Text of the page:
I don’t know what I expected when ordering cheesecake at a Middle Eastern eatery, but whatever it was, it was not what arrived in front of me. The dish, almost taking the form of deconstructed cheesecake, arrived in a glass bowl containing a biscuit crumble at the base, topped with a creamy but still airy and lightly runny cheese mixture and a compote of rhubarb and strawberry. Not that this was a bad thing perse. Cheesecake is dense enough as it is without being compacted down and loaded up with gelatine, this at least offered a slightly lighter form and an interesting change in texture. Flavors were excellent, too, with a bit of lemon in the cheese filling and a sprig of mint on top adding a bit of extra zing. I am, however, sure that my late grandmother would have had something to say about the color of the compote which seemed a little sad and dull.
While I struggled through my dessert, the girls offered mainly moral support and a few helpful nibbles, being too full from their main courses to even consider dessert let alone coffee or sweets. And so, we spent the dying minutes of our meal contemplating Scottish food culture as a whole and the experience in particular, noticing out of the corners of our eyes as we talked that the place which had been going on empty when we arrived a couple of hours before, was now a few short seats away from being filled to capacity. To say that Scotland had nothing to offer in terms of food, we agreed, was an offence, to Scotland in general and particularly to those hardworking, culinary revolutionaries working day and night to change the overall perception that Scottish food is bland, one-sided fatty and colorless.
The dining experience we had at Rendezvous @ Nargine was not perfect, but it was indeed not very far from it. It was served up to us by good, honest people who, like the food, had a few flaws in their execution, but did their damnedest with no uncertain amount of pride and satisfaction in their job. And in some strange kind of way, that adds up to a total larger than the sum of its part, especially considering our total for the night was significantly smaller than it would have been in most other major European cities for a meal of this quality and proportions.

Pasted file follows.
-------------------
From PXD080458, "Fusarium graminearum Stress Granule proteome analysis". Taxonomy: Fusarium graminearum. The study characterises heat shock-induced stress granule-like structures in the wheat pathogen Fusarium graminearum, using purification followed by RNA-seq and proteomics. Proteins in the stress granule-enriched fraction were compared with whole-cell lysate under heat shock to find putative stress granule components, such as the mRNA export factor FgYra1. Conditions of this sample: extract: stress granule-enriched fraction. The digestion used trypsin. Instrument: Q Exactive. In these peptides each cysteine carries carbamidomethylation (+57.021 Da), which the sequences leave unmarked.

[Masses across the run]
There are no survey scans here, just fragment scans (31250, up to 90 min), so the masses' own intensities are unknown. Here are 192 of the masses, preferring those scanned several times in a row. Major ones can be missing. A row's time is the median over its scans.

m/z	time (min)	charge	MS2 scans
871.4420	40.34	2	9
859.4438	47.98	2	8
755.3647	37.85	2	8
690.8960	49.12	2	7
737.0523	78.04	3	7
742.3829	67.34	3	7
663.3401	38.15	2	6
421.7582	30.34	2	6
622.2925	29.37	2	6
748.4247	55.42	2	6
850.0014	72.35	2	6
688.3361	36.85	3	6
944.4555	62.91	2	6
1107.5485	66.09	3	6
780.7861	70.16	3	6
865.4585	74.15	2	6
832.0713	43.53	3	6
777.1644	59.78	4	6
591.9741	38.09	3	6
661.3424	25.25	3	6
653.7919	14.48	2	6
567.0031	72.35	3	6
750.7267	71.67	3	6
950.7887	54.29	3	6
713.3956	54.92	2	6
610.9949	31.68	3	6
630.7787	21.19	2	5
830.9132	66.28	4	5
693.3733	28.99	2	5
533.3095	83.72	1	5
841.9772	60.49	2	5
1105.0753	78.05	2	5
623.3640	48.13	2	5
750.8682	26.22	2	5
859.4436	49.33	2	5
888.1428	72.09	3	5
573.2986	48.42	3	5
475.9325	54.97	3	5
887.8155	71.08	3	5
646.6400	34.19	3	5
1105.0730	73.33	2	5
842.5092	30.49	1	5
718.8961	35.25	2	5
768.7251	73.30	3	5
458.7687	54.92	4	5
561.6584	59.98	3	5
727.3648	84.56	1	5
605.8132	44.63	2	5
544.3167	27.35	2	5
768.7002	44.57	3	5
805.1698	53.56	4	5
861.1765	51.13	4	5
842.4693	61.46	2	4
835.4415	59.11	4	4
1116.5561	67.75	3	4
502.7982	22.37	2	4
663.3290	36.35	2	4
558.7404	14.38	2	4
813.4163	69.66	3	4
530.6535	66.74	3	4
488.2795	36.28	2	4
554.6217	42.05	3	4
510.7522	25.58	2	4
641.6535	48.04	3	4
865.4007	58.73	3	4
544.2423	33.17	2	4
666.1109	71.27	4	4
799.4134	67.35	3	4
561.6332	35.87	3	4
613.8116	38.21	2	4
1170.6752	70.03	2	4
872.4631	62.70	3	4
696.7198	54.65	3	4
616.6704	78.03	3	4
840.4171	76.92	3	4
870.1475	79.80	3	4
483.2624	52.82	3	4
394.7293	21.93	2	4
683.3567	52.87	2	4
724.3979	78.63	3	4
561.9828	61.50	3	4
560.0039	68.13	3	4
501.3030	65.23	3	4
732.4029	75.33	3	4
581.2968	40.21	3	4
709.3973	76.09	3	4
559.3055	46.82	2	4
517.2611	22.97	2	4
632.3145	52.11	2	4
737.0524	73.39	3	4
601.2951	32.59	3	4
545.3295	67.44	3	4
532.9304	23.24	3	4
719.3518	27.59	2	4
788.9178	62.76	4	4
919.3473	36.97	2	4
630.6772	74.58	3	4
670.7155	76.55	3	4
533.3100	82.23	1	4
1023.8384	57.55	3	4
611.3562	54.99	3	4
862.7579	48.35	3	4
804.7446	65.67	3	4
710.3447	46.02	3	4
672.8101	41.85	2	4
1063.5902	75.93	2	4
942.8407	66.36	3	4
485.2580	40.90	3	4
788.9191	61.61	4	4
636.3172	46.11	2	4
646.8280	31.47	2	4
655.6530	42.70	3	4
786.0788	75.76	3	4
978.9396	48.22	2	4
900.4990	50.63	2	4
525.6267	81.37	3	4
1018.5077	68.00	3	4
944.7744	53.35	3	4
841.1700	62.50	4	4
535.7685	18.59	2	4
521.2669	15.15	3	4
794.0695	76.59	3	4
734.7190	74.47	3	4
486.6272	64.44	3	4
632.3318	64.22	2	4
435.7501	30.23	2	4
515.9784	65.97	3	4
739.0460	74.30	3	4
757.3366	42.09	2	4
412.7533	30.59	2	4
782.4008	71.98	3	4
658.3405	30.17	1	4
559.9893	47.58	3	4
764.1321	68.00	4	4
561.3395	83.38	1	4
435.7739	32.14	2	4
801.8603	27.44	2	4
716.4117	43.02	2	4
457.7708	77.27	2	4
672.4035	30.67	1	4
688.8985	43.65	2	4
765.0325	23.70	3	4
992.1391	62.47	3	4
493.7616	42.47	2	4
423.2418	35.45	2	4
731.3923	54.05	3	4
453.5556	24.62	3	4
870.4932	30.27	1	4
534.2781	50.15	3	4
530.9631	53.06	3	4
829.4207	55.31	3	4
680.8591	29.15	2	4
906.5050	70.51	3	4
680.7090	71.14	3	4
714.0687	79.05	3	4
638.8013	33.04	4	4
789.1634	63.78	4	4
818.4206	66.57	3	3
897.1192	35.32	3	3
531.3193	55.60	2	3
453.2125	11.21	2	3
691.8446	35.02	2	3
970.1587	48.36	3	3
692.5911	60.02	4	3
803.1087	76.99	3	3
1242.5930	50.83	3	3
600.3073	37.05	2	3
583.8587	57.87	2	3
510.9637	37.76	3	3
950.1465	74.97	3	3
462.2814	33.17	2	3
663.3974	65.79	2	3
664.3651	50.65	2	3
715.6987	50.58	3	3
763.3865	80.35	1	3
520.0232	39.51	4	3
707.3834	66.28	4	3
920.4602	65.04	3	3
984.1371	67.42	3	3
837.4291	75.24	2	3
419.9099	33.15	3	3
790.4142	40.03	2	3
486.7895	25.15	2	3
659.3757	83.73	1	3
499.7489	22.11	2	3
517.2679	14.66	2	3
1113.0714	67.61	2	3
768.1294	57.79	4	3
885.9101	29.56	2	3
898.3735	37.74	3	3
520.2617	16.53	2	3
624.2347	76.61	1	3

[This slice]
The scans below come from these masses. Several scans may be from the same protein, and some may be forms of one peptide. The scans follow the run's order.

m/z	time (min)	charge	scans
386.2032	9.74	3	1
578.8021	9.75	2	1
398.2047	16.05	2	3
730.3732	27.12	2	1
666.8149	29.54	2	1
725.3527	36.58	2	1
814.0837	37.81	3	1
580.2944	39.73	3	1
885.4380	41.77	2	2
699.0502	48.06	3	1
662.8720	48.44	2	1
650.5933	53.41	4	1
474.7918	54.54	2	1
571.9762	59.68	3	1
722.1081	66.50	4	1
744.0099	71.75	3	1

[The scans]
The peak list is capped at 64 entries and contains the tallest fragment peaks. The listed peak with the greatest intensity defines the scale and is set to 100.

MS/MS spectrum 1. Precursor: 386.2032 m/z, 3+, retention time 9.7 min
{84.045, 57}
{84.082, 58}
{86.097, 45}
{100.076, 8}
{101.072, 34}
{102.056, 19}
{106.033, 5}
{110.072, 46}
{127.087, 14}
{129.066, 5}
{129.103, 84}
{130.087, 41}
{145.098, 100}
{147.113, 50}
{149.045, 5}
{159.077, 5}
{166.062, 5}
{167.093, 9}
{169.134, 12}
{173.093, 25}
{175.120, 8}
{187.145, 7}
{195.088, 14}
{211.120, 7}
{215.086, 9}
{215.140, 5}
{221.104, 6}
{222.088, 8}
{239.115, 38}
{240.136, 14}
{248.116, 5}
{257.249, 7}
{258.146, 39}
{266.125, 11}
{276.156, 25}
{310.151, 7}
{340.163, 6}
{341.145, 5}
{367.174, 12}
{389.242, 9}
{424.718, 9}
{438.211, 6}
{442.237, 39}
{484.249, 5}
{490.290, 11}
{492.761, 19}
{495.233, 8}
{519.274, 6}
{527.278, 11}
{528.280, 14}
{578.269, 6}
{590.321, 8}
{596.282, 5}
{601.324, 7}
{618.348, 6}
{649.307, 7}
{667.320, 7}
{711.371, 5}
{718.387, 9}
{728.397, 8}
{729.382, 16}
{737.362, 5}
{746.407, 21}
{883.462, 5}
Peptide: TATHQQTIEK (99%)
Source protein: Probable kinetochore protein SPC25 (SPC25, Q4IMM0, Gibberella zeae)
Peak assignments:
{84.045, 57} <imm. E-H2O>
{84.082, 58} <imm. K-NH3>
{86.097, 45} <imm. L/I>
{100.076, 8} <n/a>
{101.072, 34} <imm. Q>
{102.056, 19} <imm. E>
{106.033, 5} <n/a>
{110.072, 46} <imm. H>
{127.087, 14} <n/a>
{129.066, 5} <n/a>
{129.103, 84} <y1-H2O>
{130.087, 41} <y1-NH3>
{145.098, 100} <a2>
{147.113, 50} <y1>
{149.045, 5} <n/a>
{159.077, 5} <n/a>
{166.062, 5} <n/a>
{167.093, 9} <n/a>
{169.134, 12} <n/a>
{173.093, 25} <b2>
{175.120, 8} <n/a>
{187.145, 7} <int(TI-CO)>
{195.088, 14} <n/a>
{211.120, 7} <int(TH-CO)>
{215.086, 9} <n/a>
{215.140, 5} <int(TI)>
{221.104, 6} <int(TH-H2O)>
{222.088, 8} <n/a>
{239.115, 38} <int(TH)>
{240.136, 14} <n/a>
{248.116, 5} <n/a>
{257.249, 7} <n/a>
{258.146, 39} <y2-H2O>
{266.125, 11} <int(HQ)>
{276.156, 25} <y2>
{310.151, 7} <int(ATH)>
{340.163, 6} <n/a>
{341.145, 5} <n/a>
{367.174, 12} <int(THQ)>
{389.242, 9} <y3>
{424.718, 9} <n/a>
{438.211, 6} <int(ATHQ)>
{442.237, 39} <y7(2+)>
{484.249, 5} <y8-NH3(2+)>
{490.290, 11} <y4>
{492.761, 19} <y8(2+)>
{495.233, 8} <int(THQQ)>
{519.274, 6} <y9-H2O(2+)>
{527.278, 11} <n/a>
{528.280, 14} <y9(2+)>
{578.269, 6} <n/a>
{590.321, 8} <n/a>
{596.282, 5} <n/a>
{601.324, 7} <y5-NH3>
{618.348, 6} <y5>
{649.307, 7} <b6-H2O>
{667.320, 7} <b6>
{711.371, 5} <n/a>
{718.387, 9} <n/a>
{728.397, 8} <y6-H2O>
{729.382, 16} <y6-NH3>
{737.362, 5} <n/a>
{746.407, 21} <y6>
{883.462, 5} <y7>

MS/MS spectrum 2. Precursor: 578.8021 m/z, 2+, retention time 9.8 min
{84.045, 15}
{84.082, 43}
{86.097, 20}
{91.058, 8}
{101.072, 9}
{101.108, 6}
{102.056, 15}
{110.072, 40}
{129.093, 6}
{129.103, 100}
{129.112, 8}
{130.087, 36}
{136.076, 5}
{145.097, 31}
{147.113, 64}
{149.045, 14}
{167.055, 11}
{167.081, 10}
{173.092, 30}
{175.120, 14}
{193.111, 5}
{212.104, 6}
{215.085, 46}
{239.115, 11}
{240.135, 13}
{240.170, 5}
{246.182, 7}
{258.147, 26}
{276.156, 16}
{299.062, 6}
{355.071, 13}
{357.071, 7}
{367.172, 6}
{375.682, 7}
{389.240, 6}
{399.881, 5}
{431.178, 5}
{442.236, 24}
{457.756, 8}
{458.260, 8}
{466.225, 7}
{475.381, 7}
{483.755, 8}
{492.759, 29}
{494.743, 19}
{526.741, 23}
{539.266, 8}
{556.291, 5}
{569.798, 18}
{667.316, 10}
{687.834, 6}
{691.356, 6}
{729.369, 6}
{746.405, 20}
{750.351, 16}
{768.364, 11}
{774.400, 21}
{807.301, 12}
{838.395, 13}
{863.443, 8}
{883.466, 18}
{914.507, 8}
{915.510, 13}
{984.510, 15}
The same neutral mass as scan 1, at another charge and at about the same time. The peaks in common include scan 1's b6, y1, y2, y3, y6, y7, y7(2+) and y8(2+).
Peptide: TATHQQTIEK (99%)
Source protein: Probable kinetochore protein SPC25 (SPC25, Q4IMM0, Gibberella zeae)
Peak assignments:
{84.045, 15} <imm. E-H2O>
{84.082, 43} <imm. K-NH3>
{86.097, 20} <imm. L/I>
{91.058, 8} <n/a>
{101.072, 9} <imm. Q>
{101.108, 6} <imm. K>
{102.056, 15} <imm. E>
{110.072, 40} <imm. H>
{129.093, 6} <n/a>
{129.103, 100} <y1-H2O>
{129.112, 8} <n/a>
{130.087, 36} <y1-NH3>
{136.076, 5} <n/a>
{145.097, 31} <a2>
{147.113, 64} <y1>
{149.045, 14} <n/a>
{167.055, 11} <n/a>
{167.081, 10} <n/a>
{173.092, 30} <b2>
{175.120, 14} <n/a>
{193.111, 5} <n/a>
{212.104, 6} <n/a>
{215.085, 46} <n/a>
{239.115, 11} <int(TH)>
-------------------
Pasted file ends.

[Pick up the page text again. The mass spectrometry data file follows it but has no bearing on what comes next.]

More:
Is Rendezvous @ Nargile worthy of it’s Michelin recommendation? In the opinion of this humble food blogger? Yes! But wait, what the hell is a Michelin Recommendation, anyway? I’m glad you asked!
Bib Gourmand: What makes – or breaks – a Michelin Star?
You may have noticed throughout this review that I’ve referred to Rendezvous @ Nargile as a Michelin-recommended restaurant. You may also have wondered just what on earth this means. Well, allow me to elaborate. The Michelin guide, very famously, rates restaurants on a scale from 1 to 3 stars: One Michelin star is rewarded to restaurants that are exceptional examples within their style of cuisine. Two Michelin stars are awarded to restaurants that warrant a detour for a gourmand traveler, should he be in their general area. The illusive three Michelin stars are awarded to the rare and the few, the gourmet temples, the places that are actually worthy of a trip on their own.